Getting the most from dry hops..NEIPA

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HopsAreGood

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I'm always looking for ways to get the biggest possible impact from dry hopping. I brew mostly neipas and have done all the typical things that are common to the style...dry hopping before even transferring the wort, dry hopping during active fermentation, dry hopping towards the tail end of fermentation, after, etc...

I've had a good results but I feel they aren't quite at the level I'd like them to be at. Recently I've seen some interviews and podcasts where some of the best commercial breweries putting out this style of beer, Aslin and Monkish, claim to not dry hop during active fermentation. I've seen others claim that treehouse and trillium do not do this either. It got me to thinking that some of the processes that become the norm in the homebrewing world aren't always the only way or best way to do things. (Obviously)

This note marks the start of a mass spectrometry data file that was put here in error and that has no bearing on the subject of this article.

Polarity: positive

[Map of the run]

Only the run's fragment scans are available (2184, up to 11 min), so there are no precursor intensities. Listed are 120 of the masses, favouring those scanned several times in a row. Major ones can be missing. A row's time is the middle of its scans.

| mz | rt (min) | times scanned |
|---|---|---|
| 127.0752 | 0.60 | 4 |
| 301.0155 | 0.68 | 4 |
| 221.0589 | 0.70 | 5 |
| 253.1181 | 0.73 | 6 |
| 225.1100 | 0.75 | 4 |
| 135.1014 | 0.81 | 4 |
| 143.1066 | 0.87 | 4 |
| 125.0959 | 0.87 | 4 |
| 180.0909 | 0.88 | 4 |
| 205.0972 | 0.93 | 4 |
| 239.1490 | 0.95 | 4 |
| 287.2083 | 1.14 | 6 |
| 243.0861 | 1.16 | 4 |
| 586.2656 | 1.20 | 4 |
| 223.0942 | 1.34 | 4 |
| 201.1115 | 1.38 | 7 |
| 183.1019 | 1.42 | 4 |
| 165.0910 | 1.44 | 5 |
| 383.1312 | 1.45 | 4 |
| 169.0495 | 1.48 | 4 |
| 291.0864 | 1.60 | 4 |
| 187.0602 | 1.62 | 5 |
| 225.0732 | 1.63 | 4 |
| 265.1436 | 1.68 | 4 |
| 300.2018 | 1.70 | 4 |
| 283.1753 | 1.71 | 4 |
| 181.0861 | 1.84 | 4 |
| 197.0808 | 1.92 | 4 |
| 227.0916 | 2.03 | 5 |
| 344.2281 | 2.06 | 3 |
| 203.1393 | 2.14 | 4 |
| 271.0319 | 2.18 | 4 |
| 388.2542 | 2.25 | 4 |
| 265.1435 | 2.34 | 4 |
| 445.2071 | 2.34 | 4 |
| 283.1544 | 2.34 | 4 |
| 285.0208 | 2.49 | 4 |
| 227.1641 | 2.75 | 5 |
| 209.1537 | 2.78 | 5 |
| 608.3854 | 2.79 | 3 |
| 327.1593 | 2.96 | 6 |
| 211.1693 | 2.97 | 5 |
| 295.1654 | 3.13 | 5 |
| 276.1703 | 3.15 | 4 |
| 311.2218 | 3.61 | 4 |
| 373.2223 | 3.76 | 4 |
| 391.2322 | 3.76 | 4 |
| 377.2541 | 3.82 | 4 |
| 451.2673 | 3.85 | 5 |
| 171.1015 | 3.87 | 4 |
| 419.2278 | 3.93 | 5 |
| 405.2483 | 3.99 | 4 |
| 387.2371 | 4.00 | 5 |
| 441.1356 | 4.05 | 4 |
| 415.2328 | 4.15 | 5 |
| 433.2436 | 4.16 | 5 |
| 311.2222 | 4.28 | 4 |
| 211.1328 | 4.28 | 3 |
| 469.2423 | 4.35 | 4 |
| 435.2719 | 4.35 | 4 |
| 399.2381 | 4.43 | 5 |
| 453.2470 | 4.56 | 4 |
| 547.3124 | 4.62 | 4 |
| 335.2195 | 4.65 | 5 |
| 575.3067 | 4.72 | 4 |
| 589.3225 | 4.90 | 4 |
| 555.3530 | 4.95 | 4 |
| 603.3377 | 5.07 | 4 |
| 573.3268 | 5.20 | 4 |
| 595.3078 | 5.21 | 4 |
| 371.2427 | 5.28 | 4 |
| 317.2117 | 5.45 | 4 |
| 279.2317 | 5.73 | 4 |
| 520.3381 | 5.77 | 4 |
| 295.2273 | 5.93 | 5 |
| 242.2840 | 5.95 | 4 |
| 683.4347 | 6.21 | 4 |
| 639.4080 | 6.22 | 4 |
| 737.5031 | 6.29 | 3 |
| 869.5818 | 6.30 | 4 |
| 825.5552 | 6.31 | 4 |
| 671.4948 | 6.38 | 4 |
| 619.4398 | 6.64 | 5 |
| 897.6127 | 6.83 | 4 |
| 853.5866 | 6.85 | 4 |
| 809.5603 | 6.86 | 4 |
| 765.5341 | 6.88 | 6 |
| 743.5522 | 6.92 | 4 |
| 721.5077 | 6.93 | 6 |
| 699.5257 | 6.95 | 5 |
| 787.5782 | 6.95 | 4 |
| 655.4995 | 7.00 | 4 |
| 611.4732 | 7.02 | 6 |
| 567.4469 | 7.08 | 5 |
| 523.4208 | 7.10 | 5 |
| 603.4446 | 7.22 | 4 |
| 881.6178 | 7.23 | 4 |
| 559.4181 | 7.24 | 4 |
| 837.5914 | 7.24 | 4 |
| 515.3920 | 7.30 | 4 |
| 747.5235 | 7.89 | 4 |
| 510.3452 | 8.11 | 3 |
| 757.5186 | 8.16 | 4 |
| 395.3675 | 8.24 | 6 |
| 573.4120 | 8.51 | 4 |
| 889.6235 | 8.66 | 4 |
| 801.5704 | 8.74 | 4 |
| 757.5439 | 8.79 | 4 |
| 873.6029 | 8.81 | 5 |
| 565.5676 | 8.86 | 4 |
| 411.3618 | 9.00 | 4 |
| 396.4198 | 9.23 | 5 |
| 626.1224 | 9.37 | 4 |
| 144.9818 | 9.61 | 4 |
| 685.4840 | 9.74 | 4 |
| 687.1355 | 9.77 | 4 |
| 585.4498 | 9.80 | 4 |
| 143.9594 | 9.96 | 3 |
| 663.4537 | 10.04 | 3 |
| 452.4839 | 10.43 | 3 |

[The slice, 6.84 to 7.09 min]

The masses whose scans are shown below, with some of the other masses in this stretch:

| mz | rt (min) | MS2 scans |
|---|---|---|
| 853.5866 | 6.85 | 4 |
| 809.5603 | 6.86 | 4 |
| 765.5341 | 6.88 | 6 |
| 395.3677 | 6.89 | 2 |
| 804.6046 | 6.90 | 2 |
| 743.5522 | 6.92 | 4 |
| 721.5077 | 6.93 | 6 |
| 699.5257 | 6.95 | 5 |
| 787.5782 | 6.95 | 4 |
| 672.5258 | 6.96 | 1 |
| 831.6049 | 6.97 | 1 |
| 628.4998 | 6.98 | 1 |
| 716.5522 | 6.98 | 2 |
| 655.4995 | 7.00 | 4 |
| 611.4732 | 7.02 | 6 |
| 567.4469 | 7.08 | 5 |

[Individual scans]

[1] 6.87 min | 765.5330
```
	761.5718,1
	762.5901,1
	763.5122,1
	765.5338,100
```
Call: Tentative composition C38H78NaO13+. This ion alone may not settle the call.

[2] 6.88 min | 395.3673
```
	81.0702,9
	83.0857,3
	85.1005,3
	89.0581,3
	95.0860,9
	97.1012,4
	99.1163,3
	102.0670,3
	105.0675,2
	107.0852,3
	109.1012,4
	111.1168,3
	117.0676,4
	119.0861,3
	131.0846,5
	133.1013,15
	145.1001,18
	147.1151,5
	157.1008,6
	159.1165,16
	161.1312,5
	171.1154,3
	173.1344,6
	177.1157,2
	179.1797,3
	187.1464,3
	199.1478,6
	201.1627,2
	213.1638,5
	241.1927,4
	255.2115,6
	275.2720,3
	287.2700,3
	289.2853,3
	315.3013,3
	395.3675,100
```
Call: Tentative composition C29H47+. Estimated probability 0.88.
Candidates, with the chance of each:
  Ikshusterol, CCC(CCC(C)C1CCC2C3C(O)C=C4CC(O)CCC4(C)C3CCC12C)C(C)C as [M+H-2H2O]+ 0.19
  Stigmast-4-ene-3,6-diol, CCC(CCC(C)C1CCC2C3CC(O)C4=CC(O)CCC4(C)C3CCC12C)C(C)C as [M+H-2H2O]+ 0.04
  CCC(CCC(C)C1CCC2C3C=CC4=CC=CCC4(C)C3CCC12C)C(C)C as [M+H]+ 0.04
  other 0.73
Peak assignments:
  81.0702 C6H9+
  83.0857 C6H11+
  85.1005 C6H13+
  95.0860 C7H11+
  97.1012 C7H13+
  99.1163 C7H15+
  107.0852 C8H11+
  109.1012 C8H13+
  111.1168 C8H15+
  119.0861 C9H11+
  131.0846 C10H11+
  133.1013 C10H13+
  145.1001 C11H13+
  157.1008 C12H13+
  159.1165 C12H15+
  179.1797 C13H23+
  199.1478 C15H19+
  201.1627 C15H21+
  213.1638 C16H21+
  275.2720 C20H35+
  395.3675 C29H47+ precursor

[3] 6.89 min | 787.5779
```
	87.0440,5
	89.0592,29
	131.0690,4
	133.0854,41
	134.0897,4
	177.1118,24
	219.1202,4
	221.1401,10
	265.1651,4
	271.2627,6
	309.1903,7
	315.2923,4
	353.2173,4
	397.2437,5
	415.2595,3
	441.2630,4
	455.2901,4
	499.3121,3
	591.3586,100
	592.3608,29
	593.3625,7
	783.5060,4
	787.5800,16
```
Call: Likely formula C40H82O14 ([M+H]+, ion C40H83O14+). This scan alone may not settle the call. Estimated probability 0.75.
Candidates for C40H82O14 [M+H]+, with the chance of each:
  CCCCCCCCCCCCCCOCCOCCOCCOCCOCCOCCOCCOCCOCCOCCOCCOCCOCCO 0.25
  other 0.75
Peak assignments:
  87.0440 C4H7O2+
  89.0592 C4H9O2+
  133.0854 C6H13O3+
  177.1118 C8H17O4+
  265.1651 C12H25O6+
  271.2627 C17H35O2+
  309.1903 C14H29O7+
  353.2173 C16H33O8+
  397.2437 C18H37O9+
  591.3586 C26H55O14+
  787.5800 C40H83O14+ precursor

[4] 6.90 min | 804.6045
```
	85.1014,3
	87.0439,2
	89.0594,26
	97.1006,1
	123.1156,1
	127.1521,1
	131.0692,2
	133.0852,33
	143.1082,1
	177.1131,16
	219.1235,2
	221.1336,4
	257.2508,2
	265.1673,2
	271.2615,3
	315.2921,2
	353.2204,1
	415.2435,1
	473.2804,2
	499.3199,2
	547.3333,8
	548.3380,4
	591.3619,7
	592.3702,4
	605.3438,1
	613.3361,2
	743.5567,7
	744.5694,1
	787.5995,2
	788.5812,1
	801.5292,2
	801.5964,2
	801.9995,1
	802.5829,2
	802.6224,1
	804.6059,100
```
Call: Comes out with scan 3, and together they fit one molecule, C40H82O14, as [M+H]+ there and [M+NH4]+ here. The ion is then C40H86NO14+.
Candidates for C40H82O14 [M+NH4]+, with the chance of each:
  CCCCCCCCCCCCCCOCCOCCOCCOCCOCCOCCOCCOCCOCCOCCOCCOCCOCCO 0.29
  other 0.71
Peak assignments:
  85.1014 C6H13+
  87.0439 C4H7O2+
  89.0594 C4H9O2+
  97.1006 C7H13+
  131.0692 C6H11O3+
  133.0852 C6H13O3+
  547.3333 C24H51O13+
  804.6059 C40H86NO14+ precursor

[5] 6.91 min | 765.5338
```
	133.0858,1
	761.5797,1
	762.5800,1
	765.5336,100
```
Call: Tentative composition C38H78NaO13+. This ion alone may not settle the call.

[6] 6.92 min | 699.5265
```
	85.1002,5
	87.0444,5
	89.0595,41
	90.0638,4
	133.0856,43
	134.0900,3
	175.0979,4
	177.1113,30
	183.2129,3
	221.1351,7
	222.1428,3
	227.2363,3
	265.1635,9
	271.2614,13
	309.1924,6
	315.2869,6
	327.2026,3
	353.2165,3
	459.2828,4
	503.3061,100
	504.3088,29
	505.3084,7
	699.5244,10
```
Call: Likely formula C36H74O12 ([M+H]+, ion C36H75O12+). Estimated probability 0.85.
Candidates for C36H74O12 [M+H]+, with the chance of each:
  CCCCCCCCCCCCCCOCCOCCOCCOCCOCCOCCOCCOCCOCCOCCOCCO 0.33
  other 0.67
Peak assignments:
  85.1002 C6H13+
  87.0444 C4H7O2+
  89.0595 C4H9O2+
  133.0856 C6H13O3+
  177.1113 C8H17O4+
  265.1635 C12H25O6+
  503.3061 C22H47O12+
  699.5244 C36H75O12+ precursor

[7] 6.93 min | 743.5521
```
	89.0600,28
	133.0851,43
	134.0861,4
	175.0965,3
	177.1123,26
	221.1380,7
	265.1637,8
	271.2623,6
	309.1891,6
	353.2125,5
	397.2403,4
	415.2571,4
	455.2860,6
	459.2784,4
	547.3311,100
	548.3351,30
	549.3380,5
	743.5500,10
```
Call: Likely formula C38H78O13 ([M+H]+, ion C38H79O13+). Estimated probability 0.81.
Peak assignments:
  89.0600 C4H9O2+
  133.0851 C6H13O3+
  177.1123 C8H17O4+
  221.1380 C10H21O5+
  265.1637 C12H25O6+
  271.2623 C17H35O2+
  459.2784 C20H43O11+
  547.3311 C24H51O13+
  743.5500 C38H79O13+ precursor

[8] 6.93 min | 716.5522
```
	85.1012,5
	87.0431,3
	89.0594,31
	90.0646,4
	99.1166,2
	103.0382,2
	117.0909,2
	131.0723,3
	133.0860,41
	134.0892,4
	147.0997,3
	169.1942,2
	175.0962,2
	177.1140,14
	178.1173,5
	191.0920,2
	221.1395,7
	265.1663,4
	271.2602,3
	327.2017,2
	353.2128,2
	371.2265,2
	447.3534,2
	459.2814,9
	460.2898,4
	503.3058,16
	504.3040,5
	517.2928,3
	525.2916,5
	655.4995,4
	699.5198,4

The gist of what was said is that dry hopping in the presence of yeast is a waste. Yes, bio transformation is a real thing, but I can't personally say that I've ever had my mind blown by it or the results it may or may not impart on the final beer. Any hop oils that bind to the yeast during active fermentation are likely to floc out with the yeast..it's pretty straight forward. The process that was mentioned being used is to complete your fermention, crash the beer to your preferred temperature and remove as much yeast as humanly possible. Transfer the beer and bring it up to your preferred dry hopping temp, add your dry hops, and let it do its thing for 2-3 days (or however long you like) Then cool the beer to serving temp, carb and serve as usual. Depending on your system you can either transfer the beer to a serving keg or just serve from the keg you dry hopped in.